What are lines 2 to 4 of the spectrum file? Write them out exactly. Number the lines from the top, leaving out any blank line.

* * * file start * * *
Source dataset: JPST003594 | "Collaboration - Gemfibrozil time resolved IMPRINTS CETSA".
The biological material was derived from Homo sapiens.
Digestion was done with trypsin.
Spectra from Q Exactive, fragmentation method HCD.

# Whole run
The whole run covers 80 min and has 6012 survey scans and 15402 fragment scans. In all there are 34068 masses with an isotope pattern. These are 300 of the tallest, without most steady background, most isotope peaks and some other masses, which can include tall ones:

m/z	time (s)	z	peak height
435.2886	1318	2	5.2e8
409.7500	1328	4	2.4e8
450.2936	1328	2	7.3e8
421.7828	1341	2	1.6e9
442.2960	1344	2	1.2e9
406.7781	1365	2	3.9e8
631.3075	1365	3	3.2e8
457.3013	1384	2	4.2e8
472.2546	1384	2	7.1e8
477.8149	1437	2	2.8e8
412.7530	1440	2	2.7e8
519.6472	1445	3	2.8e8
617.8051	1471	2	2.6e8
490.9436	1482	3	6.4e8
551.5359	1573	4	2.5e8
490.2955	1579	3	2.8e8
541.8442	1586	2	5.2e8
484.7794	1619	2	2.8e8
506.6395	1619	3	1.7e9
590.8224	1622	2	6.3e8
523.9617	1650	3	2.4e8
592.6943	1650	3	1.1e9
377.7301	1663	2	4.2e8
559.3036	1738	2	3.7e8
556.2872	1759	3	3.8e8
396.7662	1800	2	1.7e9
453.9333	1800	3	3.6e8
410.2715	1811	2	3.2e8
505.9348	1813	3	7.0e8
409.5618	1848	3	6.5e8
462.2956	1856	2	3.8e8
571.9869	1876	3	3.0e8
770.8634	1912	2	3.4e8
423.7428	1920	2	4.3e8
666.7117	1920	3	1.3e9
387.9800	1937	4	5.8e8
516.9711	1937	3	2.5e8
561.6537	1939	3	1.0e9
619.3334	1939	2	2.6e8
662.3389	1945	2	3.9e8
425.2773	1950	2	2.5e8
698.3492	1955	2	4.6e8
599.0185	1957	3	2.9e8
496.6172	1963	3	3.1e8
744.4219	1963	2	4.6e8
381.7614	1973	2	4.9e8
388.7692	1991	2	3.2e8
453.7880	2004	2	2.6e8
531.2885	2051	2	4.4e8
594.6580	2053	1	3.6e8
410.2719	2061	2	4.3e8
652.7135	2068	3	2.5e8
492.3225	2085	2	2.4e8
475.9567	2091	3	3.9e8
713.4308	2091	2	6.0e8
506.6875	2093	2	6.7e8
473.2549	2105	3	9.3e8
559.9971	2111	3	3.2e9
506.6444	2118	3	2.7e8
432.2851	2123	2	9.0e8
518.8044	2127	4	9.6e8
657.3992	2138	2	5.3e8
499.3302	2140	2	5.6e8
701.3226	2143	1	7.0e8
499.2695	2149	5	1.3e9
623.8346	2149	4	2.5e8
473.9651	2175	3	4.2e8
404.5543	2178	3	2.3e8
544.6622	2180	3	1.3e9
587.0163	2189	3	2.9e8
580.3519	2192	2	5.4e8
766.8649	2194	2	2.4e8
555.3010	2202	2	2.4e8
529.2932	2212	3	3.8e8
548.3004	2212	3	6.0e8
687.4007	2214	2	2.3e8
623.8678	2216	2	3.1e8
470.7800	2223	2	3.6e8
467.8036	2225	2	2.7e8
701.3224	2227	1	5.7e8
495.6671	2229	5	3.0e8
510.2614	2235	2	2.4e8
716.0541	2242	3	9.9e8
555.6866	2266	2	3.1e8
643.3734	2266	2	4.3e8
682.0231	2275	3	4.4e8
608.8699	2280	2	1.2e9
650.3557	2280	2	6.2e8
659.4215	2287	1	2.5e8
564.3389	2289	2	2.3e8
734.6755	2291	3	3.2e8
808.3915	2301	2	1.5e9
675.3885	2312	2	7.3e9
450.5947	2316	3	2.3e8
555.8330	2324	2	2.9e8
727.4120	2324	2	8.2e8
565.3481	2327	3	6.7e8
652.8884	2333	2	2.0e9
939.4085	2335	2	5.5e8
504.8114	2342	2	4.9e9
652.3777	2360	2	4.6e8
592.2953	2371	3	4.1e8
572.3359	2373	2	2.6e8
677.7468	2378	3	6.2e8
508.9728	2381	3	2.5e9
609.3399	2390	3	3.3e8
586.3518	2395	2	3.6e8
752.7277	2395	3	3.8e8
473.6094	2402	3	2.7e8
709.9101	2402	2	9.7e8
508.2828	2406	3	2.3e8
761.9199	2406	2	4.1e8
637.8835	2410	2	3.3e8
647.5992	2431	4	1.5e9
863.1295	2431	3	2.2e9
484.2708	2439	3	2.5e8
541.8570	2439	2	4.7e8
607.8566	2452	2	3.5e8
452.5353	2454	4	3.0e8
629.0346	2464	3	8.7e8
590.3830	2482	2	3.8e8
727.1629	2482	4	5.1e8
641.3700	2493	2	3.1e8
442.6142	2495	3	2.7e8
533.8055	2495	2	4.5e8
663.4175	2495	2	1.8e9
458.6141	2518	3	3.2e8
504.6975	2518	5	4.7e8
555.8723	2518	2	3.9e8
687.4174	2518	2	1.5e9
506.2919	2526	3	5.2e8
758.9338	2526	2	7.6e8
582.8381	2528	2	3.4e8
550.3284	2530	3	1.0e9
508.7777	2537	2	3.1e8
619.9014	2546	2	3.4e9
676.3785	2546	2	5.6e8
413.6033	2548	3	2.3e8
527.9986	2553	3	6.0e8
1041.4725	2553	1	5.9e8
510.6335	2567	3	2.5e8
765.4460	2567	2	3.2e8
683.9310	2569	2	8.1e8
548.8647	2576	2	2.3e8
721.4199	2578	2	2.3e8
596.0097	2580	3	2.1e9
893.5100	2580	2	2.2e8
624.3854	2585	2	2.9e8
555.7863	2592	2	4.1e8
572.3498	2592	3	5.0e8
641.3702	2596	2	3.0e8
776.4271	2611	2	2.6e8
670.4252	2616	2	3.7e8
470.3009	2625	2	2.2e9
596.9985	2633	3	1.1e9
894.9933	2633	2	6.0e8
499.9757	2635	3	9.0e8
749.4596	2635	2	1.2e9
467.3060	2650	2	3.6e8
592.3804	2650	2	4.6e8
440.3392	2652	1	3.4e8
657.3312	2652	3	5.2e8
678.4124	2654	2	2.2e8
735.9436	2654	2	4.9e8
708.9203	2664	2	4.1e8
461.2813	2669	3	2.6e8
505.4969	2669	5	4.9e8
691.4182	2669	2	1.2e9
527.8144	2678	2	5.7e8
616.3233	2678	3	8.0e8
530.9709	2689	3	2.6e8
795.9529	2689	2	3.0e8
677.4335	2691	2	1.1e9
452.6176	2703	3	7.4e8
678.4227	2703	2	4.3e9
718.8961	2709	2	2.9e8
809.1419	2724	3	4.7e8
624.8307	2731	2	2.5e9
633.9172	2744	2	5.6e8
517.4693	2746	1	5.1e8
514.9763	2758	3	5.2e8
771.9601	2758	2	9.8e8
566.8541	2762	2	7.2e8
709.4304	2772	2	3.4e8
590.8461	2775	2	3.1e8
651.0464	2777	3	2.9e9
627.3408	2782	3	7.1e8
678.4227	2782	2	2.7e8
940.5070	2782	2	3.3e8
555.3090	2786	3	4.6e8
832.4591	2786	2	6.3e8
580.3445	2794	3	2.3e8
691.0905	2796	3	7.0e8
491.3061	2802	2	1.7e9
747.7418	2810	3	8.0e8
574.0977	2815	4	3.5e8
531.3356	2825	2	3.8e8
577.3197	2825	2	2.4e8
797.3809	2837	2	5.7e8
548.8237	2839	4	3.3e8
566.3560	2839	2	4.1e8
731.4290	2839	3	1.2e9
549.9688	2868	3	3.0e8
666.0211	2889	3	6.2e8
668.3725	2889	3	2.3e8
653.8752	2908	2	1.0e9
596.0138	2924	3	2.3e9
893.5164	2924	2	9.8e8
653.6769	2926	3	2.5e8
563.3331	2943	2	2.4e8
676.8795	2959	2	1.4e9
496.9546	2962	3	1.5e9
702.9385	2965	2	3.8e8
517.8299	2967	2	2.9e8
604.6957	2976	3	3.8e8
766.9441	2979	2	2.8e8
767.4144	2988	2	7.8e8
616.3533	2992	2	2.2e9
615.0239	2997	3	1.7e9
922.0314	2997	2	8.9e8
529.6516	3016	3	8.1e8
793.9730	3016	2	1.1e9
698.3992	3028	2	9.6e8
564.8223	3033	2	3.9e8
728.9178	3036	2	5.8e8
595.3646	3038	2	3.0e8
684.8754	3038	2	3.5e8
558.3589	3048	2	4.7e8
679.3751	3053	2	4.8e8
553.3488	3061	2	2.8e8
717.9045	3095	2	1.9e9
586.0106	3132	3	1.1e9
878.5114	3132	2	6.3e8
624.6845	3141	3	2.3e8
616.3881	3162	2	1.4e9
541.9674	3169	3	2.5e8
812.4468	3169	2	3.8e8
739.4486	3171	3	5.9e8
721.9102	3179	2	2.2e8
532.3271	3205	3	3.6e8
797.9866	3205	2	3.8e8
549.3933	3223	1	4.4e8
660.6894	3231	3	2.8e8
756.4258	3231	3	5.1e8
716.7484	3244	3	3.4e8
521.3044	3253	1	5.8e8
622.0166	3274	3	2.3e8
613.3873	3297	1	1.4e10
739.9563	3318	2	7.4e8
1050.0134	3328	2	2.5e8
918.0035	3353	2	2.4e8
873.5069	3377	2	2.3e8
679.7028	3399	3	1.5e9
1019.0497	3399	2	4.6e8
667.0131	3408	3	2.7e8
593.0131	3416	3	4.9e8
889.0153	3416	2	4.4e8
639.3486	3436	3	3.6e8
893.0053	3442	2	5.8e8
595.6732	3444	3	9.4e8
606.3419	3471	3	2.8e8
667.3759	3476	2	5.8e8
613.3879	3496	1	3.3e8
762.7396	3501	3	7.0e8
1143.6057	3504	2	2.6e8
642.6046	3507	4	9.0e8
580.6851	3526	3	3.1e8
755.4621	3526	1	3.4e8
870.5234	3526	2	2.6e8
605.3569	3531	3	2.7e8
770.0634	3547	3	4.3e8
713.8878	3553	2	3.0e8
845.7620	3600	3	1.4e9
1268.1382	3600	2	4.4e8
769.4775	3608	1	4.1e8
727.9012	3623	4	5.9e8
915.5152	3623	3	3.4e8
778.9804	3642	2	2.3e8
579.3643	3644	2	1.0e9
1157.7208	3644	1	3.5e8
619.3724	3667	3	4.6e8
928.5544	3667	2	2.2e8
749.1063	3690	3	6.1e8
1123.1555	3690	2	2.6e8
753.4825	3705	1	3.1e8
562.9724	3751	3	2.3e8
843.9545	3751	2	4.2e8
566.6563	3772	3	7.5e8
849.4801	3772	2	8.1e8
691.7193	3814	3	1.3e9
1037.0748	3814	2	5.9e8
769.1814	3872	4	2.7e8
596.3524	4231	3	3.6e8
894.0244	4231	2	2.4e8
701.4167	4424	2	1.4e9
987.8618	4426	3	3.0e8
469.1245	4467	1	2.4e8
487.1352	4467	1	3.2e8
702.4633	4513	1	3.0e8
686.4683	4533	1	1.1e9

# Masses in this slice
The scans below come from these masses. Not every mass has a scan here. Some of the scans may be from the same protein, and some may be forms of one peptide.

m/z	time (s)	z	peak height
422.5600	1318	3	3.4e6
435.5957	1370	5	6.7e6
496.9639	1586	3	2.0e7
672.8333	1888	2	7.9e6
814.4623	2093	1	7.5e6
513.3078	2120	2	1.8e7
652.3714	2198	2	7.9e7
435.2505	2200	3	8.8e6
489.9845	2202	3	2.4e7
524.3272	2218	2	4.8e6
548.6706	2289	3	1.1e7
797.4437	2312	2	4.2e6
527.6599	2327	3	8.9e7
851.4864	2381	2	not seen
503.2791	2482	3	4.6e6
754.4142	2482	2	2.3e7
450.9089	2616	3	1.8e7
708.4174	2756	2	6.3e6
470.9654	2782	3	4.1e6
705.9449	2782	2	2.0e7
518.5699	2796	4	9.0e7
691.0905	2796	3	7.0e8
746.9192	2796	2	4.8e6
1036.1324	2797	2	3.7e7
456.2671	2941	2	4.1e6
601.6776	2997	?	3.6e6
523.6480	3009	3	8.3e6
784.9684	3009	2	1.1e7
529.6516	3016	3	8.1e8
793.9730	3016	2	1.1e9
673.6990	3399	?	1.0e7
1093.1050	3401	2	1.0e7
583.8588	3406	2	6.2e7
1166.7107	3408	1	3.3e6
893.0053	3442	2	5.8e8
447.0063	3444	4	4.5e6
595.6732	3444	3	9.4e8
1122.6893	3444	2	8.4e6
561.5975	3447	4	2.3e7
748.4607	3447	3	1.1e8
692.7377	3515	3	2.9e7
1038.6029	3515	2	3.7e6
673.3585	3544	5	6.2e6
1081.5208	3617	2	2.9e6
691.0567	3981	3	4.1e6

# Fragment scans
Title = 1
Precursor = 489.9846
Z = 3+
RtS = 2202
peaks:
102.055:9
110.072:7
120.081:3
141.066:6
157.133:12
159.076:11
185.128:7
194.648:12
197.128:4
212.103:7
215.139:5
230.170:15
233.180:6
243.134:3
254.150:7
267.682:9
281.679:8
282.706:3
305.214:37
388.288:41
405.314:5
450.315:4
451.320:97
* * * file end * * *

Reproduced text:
The biological material was derived from Homo sapiens.
Digestion was done with trypsin.
Spectra from Q Exactive, fragmentation method HCD.